'He Didn't Seem Crazy': Where Violence Meets Health Care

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Philadelphia's mental health interventions aim to prevent random acts of violence and misguided jail time. But critics argue that they preemptively punish the mentally ill for crimes they aren't even likely to commit.

The grainy video begins with a unkempt man in a bulky winter coat, bumming a light for his smoke off a young woman sitting on a subway platform bench. The subway is a low-traffic spur line stopping at Philadelphia's Chinatown, so it's not unusual that at 3:30 in the afternoon on a Tuesday there's nobody else waiting for the train.

The man draws on the cigarette and blows a plume of smoke. It looks like maybe some small talk transpires but there's no audio with the image. The man feints towards the subway tracks like he's looking down the platform to see if a train is coming, then ditches the cigarette and turns, with determination, back towards the woman. With a lunge, his hands are locked on her throat. He slams her against the wall and starts landing blows to her head. Then, almost unbelievably, he reaches down to grab her by the ankles and drags her across the platform before launching her into the air like a ragdoll onto the subway tracks below.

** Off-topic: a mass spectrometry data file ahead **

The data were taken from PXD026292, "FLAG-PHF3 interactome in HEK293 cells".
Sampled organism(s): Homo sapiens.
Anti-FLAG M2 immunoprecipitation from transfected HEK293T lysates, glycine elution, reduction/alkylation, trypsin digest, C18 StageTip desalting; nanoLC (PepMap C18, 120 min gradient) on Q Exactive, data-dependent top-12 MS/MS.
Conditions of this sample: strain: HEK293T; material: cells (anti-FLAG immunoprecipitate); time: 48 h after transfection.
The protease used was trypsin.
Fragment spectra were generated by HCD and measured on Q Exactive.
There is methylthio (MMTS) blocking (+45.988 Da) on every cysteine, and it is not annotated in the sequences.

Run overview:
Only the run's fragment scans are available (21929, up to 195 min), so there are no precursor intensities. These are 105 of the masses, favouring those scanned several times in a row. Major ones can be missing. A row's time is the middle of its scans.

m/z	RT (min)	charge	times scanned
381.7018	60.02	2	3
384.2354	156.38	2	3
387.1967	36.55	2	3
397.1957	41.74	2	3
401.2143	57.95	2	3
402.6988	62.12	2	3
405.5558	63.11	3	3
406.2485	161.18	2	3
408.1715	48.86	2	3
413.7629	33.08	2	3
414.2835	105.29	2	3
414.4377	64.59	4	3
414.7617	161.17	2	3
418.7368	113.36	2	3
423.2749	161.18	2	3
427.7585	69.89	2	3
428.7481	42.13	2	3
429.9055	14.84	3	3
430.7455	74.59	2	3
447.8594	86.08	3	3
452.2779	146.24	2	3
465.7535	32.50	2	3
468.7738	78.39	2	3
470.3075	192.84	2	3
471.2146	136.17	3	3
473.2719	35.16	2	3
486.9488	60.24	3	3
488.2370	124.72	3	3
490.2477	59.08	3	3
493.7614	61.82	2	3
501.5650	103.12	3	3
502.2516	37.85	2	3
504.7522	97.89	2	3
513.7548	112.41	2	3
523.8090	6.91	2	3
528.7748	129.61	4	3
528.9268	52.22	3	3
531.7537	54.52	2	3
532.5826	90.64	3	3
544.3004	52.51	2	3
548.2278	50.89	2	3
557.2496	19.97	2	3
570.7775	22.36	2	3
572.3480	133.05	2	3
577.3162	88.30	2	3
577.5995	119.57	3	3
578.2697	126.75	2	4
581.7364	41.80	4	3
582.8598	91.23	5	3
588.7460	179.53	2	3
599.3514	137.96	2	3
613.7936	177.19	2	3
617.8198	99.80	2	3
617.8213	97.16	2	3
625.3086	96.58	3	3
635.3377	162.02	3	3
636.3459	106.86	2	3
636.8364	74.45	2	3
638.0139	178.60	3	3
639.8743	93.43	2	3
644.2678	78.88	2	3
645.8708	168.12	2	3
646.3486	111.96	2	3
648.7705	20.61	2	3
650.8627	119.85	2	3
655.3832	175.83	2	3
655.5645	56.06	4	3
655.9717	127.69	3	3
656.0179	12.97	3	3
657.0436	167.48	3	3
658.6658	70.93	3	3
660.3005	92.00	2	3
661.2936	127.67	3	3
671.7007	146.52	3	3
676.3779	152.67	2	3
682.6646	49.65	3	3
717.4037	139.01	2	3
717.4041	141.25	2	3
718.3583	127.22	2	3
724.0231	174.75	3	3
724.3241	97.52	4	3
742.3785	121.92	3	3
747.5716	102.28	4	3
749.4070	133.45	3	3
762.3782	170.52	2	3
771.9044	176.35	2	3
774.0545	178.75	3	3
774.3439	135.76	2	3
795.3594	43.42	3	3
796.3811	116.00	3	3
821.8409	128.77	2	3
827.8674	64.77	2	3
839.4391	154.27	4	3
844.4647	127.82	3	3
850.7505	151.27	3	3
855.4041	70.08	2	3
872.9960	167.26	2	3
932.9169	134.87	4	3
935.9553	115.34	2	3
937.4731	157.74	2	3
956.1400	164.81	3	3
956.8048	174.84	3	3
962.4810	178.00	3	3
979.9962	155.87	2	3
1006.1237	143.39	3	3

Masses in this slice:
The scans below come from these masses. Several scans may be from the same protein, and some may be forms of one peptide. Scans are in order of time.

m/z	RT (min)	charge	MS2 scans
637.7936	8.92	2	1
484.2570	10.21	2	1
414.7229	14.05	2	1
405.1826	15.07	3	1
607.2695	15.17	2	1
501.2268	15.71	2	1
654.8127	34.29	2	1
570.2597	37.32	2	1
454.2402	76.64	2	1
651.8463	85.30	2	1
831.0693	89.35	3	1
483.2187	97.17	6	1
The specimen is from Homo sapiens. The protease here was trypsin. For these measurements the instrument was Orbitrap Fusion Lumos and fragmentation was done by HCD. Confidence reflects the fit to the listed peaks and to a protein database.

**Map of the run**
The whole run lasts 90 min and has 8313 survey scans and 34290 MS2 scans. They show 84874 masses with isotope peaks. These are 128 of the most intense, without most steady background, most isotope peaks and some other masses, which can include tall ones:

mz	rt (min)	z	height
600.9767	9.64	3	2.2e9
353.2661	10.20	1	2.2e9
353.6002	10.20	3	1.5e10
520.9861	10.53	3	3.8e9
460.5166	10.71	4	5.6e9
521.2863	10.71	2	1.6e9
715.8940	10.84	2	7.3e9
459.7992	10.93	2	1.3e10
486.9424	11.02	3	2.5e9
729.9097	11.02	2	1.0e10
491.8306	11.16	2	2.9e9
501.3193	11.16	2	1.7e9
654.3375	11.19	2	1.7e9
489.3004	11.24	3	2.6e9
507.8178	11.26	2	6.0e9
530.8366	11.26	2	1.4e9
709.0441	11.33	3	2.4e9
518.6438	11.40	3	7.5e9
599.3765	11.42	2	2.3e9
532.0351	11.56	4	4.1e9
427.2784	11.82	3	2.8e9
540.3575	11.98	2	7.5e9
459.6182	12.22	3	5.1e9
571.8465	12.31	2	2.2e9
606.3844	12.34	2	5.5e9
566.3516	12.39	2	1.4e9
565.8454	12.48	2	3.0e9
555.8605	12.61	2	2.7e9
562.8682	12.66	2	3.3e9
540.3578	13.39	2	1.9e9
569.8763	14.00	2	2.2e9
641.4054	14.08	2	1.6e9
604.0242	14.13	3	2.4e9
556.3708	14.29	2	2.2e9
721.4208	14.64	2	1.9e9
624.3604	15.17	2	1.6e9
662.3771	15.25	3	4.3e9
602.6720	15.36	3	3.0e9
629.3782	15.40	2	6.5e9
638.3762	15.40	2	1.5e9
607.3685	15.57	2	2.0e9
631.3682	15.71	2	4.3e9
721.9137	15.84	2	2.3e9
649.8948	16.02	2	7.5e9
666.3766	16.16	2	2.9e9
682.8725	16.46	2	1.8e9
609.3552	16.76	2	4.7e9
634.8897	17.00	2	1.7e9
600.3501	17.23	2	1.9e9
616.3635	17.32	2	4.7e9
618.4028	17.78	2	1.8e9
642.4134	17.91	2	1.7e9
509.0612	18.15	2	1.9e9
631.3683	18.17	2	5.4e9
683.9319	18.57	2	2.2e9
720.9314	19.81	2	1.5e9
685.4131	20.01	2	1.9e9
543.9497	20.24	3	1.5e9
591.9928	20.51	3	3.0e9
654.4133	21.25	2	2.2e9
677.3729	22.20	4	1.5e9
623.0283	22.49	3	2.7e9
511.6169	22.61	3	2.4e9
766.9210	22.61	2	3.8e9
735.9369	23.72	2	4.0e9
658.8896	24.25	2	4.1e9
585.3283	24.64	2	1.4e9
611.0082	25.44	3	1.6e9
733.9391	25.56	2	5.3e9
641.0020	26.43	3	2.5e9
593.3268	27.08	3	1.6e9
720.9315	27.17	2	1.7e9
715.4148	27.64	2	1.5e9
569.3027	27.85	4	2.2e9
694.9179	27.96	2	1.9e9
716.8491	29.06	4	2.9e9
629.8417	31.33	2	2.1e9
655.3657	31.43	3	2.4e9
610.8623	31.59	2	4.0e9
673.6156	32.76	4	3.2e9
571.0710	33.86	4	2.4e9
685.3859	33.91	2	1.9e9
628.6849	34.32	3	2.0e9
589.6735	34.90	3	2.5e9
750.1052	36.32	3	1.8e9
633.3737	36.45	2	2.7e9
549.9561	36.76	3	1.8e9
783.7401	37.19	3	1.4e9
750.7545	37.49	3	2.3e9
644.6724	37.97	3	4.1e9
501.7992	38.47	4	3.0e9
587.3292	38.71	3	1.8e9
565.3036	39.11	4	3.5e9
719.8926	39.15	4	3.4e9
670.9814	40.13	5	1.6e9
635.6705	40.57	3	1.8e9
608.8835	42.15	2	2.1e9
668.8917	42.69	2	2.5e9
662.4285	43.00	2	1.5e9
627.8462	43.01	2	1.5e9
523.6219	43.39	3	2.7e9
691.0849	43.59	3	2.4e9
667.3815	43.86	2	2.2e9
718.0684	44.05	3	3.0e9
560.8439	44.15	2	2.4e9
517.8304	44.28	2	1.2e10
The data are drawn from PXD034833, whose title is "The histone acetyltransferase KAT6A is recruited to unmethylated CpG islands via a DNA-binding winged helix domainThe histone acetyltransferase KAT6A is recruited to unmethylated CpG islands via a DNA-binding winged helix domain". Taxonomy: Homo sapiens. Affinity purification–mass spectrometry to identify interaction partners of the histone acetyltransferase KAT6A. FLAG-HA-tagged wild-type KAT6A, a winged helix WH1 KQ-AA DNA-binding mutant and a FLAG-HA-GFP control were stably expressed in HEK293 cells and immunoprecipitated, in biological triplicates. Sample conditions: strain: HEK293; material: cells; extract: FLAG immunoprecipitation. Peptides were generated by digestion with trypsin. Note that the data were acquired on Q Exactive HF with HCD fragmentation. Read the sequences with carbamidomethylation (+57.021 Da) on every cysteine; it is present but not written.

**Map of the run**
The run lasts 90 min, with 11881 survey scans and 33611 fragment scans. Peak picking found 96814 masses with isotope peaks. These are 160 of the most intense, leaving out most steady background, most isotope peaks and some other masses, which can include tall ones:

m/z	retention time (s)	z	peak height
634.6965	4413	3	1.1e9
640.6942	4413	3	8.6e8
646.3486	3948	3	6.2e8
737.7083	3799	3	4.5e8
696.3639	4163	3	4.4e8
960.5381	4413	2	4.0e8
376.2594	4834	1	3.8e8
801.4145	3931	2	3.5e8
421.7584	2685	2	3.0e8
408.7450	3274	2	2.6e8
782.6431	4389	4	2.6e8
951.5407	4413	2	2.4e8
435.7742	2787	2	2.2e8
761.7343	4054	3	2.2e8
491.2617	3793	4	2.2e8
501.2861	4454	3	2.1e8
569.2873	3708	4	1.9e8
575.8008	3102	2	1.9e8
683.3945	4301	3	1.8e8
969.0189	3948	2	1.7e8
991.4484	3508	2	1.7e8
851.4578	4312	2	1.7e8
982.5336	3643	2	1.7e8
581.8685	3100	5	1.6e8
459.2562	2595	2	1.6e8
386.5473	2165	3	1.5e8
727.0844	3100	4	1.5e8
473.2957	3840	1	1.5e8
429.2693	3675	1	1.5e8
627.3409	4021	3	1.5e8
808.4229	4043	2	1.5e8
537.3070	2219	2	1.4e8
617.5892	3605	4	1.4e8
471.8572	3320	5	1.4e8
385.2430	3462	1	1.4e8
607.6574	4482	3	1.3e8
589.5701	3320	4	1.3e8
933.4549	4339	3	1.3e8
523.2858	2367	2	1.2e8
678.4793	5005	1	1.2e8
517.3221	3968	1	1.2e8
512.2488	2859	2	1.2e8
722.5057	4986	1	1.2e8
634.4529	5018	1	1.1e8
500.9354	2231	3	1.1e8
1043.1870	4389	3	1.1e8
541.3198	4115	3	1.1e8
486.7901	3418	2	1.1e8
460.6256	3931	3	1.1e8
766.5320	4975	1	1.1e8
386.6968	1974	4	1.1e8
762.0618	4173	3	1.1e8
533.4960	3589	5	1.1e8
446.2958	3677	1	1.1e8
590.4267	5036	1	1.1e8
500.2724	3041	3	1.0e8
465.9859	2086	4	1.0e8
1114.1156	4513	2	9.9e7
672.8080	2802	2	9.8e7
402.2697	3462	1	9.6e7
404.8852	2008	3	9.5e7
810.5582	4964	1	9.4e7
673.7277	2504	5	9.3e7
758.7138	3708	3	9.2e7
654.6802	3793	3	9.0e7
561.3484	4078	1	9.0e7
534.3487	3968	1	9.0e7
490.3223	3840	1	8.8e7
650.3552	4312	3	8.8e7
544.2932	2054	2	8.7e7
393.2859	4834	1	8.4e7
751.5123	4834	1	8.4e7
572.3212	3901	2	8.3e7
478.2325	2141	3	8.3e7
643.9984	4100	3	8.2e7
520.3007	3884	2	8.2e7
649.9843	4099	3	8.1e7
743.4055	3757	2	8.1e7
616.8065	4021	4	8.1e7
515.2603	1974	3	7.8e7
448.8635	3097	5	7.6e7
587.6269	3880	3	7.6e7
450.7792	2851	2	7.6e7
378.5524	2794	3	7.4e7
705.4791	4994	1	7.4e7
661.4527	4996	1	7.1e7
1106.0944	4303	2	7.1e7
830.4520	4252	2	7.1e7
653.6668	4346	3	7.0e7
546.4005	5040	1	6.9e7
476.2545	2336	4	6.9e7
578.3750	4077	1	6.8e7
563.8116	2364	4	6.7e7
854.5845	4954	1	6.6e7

Luckily, there was no train arriving at the station. The man runs off, taking only the woman's cell phone. The woman, miraculously, climbs from the subway tracks suffering only minor scrapes and bruises.

Better someone spend a few days in the hospital against their will, the argument goes, than spend a decade in jail.

On Thursday, 37-year-old William Clark was arrested near another downtown subway station and charged with aggravated assault, among other charges. In 1997 Clark was sentenced to seven and a half to 15 years in prison for a series of gunpoint robberies. In 2009 he was accused of breaking into his wife's home and making death threats against her; the District Attorney's Office didn't pursue the case.

Arresting officers said that at the time of his arrest last week Clark appeared mentally ill; officers who work Philly's downtown have extensive contact with the city's substantial homeless population and are trained on interactions with the mentally ill. The courts have ordered a psychiatric evaluation; the results are pending. Clark is held in the Detention Center, the county jail that houses the system's psychiatric hospital, awaiting a preliminary hearing scheduled early next month.

The chilling episode echoes recent events in New York, where in December a homeless man, Naeem Davis, 30, pushed 58-year-old Ki-Suck Han in front of an oncoming train. Later in the month, Erika Melendez, a mentally ill woman from Queens, similarly pushed 46-year-old Sunando Sen to his death.